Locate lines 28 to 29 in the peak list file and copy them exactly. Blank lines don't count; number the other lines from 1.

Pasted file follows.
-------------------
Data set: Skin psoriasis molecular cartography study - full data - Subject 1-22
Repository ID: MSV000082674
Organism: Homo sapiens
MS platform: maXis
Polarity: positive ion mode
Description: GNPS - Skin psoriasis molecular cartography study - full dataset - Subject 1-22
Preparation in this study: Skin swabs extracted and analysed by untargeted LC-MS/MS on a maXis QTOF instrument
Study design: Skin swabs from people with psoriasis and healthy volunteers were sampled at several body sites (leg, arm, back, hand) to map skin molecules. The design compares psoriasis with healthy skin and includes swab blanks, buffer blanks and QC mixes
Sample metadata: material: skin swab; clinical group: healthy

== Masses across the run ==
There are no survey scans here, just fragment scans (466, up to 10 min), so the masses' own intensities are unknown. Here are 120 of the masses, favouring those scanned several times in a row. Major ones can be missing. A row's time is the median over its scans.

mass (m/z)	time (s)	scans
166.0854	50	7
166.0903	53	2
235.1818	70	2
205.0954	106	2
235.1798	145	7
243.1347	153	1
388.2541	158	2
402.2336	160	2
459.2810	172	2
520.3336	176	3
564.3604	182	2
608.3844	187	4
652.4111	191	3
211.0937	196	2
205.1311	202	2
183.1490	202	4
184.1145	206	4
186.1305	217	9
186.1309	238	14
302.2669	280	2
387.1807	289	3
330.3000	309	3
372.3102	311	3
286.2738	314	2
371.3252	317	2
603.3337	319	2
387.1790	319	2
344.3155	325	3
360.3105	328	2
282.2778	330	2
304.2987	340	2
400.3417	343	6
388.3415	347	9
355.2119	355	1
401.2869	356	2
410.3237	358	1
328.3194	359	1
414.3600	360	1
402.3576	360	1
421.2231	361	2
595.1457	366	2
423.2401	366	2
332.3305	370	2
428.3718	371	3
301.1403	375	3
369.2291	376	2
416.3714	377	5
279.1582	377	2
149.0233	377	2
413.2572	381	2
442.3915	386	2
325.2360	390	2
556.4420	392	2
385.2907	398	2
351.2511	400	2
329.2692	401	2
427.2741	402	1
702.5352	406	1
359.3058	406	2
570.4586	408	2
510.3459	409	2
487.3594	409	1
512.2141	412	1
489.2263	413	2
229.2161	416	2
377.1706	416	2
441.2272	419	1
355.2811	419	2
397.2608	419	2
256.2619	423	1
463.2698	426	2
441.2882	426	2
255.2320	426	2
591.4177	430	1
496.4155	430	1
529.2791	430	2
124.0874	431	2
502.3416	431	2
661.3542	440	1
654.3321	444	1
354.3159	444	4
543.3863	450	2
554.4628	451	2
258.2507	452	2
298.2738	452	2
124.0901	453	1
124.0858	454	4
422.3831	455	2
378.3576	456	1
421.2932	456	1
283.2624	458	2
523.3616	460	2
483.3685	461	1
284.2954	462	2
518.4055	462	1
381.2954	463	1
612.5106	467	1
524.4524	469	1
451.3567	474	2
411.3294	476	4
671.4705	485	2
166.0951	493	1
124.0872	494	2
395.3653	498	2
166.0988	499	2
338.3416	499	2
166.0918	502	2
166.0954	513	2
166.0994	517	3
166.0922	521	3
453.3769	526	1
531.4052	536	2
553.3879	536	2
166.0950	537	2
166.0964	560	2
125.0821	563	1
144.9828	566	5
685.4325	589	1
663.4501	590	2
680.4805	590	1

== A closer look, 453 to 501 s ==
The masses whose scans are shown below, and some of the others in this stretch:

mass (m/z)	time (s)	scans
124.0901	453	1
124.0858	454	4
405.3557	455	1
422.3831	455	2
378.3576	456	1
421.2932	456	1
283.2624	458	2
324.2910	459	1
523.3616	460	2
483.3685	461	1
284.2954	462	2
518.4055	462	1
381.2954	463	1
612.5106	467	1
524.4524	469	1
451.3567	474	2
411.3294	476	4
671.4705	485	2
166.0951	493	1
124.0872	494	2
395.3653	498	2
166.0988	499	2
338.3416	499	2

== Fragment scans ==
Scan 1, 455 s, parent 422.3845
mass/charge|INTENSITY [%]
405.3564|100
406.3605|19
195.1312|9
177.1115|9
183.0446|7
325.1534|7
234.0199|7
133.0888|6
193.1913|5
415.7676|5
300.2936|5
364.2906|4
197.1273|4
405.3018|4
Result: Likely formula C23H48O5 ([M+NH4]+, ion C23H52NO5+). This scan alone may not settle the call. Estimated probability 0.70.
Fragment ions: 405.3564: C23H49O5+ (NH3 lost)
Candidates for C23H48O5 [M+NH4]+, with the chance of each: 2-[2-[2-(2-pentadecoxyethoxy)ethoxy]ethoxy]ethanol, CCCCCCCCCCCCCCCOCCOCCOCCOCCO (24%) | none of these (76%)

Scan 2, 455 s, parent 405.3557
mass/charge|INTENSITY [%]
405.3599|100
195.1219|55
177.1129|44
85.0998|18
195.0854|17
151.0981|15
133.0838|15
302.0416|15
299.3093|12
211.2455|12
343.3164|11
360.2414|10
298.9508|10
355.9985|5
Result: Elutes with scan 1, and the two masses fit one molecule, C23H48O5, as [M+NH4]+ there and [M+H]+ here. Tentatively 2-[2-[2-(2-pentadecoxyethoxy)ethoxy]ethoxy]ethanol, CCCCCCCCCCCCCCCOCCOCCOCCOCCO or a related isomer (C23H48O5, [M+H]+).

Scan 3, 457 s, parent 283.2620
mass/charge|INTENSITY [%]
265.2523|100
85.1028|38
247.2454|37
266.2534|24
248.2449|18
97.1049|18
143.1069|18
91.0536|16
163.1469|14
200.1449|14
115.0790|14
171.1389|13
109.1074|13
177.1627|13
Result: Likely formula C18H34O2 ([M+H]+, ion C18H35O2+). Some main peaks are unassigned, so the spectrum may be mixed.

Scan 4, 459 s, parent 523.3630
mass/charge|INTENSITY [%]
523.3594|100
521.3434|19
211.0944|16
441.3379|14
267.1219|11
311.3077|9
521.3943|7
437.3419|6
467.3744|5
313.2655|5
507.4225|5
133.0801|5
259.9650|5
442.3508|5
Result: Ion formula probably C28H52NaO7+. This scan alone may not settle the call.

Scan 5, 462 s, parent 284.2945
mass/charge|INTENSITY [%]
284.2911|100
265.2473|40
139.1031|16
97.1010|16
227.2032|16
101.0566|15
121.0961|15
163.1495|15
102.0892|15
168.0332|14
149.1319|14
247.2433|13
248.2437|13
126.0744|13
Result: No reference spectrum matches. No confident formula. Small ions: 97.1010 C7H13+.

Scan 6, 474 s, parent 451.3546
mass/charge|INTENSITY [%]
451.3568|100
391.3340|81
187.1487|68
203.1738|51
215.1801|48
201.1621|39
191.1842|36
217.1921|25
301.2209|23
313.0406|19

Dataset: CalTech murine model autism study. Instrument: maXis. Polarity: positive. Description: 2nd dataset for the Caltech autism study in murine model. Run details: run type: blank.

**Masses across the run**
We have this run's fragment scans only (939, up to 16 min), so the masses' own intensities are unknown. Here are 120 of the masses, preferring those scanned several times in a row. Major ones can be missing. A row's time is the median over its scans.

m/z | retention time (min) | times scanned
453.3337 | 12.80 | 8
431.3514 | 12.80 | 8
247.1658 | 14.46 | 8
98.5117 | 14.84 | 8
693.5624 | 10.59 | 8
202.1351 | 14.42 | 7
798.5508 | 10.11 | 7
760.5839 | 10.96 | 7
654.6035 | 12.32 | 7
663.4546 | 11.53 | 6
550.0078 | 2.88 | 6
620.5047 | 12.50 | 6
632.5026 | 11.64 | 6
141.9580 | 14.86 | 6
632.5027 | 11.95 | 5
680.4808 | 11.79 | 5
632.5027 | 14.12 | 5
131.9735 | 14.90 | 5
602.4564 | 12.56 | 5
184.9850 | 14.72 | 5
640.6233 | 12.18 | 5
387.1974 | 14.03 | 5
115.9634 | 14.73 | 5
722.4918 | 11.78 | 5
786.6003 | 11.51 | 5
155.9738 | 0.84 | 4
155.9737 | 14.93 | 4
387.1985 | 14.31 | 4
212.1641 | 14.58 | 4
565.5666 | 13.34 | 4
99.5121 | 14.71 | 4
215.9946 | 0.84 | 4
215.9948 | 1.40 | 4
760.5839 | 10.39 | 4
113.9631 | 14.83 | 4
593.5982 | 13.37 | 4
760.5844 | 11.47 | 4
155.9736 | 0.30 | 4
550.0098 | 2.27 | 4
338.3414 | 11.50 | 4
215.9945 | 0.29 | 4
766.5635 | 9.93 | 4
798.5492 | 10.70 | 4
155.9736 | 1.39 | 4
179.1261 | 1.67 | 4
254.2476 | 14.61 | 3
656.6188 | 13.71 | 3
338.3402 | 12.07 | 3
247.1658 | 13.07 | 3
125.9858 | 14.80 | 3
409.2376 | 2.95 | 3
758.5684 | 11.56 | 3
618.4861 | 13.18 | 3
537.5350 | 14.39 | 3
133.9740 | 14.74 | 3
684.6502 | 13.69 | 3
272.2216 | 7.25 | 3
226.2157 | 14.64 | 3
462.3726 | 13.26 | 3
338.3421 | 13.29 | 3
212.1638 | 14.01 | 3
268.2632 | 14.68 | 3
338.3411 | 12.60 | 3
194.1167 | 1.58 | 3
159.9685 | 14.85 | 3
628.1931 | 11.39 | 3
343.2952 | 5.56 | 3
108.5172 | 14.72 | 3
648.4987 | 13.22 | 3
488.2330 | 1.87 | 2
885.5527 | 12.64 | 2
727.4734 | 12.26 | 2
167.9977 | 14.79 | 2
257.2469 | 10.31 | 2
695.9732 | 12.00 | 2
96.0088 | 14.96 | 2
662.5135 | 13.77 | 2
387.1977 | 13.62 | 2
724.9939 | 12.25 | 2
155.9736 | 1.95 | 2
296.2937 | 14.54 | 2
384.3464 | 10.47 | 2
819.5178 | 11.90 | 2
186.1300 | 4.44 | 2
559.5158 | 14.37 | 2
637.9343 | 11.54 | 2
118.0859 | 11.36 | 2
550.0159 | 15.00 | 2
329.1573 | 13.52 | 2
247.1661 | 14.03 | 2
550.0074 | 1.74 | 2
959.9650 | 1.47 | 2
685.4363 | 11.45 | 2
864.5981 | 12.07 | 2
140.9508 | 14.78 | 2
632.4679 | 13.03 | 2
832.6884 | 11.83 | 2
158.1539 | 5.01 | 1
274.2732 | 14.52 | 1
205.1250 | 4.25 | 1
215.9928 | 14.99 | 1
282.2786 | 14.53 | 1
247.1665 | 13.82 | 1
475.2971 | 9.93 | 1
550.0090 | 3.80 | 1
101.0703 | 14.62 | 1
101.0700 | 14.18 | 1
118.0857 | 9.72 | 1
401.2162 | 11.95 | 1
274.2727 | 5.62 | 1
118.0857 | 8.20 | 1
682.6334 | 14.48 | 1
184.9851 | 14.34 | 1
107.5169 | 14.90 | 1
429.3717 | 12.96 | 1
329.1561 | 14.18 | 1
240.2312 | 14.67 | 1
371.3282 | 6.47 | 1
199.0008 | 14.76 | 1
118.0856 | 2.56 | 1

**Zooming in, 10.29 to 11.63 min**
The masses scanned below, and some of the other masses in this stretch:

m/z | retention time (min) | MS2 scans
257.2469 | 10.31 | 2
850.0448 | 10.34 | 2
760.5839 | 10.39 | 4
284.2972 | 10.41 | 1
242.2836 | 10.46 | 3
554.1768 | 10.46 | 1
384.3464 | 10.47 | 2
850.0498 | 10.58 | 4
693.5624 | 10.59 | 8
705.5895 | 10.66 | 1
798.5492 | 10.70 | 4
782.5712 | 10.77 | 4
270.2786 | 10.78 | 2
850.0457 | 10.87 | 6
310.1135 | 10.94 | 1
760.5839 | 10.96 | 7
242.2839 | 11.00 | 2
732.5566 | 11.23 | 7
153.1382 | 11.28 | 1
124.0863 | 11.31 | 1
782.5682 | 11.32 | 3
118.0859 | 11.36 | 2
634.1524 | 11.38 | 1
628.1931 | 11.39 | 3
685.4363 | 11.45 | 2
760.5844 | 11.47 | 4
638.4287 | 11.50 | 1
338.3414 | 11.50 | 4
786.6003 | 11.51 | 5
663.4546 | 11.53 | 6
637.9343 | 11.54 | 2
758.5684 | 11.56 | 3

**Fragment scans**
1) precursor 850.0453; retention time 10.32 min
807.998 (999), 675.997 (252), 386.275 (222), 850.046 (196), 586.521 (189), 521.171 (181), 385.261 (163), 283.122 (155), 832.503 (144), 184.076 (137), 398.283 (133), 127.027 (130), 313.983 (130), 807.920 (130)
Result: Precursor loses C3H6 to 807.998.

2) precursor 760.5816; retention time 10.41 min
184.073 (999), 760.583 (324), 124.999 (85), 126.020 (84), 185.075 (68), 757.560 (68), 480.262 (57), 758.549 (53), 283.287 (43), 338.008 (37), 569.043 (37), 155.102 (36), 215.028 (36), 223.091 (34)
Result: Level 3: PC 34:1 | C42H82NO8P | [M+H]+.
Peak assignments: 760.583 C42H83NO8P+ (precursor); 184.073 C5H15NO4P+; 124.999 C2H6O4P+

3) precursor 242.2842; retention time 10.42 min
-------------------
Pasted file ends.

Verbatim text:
183.1490	202	4
184.1145	206	4